West survived but must remain vigilant
Articles and op-ed
Published in: The Australian
10 September 2011
TEN years ago, almost 3000 people perished in the US as the innocent victims of a twisted message of hate. Many more suffered injury and loss. On this fateful anniversary, our thoughts are first and foremost with these individuals and their loved ones, as well as all victims of terrorism around the world.
September 11, 2001, has fundamentally changed our perceptions of terrorism as a threat to our security. The perverse inventiveness of terrorists in exploiting the freedoms that define us delivered a shocking challenge to our open societies; a challenge that has required an unprecedented level of effort and vigilance, while not compromising the liberties we take for granted.
The September 11 attacks and the hate-filled message of their perpetrators have also inspired others to target our nationals across the globe, whether in Bali or the Sahel.
Australia and France, together with the US and other friends and partners, have responded decisively and swiftly to counter the scourge of terrorism at home and abroad.
We have made it our business to work with our international partners to analyse and isolate threats. We have strengthened our co-operation, sharing priorities, exchanging information and, where necessary, acting decisively together. We have devoted resources to addressing the gaps in our international counter-terrorism capabilities and those of our partners, building our individual and collective capacities to recognise likely perpetrators of terrorism and respond to attacks.
Our police and security forces are better informed and prepared to pre-empt attacks. Our governance and legal frameworks are more robust and transparent. Our prosecutors, judges and courts are better trained to address the heinous crime that terrorism is. Grievances that may foster recruitment have been identified.
As a result, we have enjoyed some notable successes, working with determined partners such as Indonesia to build capability and to use it to dismantle terrorist networks.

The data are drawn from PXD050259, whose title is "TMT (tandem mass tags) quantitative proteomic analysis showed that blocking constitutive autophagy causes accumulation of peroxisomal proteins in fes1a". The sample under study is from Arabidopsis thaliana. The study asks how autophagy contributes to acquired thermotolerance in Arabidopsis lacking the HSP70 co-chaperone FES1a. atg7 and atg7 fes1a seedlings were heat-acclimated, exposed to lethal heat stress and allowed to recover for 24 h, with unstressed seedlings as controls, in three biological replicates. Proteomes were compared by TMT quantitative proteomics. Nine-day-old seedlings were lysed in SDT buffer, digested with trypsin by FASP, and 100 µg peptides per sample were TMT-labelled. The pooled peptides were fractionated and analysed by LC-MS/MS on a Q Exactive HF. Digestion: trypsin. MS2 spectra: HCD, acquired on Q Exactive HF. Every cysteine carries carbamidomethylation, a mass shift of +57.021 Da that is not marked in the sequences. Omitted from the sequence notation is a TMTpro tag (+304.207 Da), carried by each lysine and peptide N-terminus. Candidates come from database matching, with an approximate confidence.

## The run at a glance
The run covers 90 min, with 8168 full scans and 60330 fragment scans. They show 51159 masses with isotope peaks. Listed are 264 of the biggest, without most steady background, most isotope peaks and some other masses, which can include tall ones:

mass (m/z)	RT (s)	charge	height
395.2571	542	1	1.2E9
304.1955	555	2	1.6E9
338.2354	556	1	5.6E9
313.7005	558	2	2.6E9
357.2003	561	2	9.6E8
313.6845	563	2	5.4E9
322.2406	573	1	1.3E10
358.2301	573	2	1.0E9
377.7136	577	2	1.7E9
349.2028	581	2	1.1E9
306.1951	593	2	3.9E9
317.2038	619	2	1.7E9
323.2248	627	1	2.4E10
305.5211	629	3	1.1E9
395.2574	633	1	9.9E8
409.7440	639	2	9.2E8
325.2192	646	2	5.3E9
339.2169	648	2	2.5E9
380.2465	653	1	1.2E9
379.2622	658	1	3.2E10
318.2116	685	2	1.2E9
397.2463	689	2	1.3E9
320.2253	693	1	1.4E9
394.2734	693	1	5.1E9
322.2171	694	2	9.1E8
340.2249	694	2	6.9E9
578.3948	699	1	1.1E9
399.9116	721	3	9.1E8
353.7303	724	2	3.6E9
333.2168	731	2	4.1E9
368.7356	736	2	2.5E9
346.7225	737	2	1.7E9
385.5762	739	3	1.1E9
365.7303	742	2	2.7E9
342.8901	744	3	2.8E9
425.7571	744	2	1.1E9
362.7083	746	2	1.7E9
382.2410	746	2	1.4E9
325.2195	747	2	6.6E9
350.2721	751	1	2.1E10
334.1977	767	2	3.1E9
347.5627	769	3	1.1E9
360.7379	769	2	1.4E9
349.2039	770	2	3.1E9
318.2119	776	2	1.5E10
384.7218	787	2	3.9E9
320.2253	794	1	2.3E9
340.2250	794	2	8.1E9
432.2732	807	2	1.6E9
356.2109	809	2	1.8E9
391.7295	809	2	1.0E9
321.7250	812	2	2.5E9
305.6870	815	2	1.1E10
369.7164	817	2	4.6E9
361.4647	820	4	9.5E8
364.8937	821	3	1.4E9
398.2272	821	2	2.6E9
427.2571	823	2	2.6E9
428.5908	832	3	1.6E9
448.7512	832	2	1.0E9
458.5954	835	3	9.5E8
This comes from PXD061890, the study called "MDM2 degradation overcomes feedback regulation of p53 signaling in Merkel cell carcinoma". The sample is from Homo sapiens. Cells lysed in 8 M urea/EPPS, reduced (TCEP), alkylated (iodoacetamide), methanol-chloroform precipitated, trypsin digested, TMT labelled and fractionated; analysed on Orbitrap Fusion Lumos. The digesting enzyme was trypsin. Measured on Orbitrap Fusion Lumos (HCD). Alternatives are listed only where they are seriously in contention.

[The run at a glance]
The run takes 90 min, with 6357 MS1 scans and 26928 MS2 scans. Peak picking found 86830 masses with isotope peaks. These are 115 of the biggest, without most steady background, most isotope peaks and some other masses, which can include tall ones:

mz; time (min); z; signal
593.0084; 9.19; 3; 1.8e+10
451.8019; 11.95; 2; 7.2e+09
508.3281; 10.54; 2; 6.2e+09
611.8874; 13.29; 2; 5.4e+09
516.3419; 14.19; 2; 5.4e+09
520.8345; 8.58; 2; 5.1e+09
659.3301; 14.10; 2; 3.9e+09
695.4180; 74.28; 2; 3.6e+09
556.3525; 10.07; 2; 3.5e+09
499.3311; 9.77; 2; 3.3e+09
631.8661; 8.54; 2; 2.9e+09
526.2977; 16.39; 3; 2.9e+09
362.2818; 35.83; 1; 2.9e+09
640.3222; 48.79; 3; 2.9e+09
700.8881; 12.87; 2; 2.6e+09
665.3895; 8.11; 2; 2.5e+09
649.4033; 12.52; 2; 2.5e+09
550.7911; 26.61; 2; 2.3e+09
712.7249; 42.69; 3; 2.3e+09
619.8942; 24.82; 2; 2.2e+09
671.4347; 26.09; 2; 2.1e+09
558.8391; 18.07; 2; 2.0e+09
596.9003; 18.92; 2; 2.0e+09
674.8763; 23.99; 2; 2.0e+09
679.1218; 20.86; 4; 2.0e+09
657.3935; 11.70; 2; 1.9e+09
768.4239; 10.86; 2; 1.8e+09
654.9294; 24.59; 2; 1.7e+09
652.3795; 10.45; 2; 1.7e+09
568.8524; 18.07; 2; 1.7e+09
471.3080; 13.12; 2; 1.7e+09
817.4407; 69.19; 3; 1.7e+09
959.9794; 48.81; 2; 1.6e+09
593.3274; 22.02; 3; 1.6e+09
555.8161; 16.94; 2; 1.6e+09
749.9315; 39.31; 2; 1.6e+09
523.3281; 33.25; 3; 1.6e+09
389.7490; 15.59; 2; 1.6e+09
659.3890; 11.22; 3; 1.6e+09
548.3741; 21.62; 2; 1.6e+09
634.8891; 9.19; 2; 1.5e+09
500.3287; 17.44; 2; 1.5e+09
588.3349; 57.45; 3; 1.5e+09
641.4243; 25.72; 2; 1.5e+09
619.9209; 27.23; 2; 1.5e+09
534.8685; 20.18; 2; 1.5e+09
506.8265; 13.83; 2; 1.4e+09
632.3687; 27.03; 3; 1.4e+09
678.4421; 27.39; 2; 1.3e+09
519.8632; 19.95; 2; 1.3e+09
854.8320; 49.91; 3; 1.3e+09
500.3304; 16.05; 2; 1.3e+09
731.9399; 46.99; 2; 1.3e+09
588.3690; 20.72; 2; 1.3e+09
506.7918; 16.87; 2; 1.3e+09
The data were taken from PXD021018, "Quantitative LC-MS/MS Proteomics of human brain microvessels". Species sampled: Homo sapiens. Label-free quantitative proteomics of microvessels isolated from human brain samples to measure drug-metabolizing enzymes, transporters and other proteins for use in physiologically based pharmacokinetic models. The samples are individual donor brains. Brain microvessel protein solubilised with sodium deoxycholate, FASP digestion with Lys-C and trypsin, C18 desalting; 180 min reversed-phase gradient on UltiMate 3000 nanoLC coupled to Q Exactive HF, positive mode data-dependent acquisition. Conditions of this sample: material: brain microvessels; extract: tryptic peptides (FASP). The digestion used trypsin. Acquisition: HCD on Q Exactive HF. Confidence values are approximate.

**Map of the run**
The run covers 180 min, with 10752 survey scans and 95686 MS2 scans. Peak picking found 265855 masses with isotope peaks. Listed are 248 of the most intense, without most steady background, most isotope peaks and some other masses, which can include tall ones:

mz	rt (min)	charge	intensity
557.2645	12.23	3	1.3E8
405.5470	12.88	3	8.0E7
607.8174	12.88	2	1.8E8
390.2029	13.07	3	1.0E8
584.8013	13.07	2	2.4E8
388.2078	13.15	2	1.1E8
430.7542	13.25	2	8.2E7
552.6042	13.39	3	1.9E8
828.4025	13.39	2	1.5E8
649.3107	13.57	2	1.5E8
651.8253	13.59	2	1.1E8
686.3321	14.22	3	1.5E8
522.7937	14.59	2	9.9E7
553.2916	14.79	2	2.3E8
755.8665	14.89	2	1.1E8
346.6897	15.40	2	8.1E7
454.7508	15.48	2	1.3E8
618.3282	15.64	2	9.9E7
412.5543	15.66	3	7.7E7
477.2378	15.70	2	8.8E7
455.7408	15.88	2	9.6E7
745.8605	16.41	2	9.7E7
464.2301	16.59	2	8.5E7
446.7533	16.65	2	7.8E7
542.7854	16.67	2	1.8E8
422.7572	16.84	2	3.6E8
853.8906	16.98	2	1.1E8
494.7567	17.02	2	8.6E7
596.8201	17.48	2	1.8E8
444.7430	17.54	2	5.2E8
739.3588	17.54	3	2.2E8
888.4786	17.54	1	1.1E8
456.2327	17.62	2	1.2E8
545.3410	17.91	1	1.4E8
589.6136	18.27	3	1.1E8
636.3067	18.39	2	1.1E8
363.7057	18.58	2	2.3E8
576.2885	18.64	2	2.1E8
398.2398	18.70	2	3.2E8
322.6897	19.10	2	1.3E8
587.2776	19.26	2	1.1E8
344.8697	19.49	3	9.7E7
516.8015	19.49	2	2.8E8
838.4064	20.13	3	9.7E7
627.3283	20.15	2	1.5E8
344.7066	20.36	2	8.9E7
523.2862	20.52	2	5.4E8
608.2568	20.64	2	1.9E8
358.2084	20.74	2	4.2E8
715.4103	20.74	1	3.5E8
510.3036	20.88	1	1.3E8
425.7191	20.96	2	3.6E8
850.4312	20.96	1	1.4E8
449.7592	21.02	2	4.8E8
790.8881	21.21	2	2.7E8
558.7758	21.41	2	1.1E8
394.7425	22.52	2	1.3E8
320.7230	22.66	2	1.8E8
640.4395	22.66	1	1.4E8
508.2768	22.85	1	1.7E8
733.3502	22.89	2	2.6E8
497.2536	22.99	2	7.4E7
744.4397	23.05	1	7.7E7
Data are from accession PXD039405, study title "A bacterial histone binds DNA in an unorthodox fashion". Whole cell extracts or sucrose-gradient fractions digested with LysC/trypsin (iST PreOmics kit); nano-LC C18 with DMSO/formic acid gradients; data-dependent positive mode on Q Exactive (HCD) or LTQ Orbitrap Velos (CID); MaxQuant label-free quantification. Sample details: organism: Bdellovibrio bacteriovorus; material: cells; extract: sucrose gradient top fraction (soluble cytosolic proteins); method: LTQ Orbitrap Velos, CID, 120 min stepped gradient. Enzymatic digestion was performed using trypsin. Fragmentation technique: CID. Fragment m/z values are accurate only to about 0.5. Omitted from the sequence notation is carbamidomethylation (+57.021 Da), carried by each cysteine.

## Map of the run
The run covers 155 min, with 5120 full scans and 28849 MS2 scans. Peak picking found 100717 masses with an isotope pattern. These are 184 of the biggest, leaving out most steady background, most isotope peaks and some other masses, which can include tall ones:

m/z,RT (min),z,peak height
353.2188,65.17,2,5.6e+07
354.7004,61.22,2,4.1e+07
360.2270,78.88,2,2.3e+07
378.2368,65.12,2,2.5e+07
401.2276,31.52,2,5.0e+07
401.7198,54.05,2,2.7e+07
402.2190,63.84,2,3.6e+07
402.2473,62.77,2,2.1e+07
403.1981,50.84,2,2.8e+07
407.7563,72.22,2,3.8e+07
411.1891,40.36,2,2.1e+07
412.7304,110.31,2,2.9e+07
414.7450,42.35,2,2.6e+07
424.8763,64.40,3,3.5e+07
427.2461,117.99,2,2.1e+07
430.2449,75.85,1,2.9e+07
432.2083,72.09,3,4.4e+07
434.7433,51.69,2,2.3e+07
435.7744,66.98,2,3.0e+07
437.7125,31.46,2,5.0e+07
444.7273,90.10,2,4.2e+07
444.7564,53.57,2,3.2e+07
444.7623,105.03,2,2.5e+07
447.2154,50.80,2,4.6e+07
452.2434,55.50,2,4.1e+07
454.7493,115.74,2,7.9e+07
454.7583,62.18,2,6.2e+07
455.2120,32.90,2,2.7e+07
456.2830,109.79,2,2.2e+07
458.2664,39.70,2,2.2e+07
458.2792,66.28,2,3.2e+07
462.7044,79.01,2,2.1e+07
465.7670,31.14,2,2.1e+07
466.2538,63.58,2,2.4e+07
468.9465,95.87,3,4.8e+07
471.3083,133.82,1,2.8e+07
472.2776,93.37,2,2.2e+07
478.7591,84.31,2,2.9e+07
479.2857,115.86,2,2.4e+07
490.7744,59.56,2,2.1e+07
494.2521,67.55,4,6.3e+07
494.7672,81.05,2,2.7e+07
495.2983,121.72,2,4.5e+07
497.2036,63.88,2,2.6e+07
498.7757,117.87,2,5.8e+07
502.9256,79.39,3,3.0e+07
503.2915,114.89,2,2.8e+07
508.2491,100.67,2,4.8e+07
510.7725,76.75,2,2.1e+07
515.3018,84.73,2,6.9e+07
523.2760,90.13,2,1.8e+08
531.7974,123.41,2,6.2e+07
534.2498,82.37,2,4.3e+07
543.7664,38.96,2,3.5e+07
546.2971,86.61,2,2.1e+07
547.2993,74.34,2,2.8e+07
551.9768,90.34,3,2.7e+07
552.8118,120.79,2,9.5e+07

Australia and France have fought side by side with like-minded nations to deny terrorists a safe haven in Afghanistan from which to plot acts of international terrorism and oppress the Afghan people.
Osama bin Laden's removal was a strike against terrorism. Alongside other recent successful operations against bin Laden's henchmen, it has significantly degraded Al-Qa'ida's organisational force, as well as its ability to plot big attacks and influence terrorist networks that had united around it.
But we cannot drop our guard. Al-Qa'ida continues to pose a serious threat, evolving and adapting to make the most of opportunities for staging brutal and deadly attacks. The decimation of its leadership structure and erosion of its role as a co-ordinating centre is no insurance against the cruel, lethal creativity of individuals or independent cells.
We are also dealing with organisations that, while not embracing Al-Qa'ida's overall aims, seek to establish themselves and expand their activities in regions of conflict and instability, as well as targeting Western nations. This is what we are up against in the Sahel, the Horn of Africa, Yemen and parts of south Asia. We are committed to checking these threats and ensuring they do not emerge elsewhere.
In addition to such threats, risks are increasingly emerging from homegrown and self-radicalised individuals, who are dispersed, unaffiliated, largely invisible to intelligence or law enforcement agencies and often energised and empowered via the internet. Detecting and deterring such individuals presents a daunting challenge that we have no choice but to address with all our resources.
While the terrorist threat remains, it is important to remember that no perpetrators of terrorist atrocities have ever succeeded in their stated aims, whether the September 11 attackers, the Bali bombers or the recent lone killer in Oslo. All have failed to weaken the foundation of our liberal, tolerant and open societies.
The moral nihilism of terrorist groups contrasts starkly with the "people power" in North Africa and the Middle East, where individuals have taken to the streets peacefully to demand dignity, freedom and their human rights.
They have systematically refused to use terrorist violence to further their demands. Ten years after September 11, their demand for democracy, peace and freedom is the most compelling response that we could have imagined to the terrorists' call to violence.
Just as we shall always remember September 11 as a day of terror, we shall cherish the aspirations of the Arab Spring as a time heralding hope.
Alain Juppe is Foreign Minister of France; Kevin Rudd is Australia's Foreign Minister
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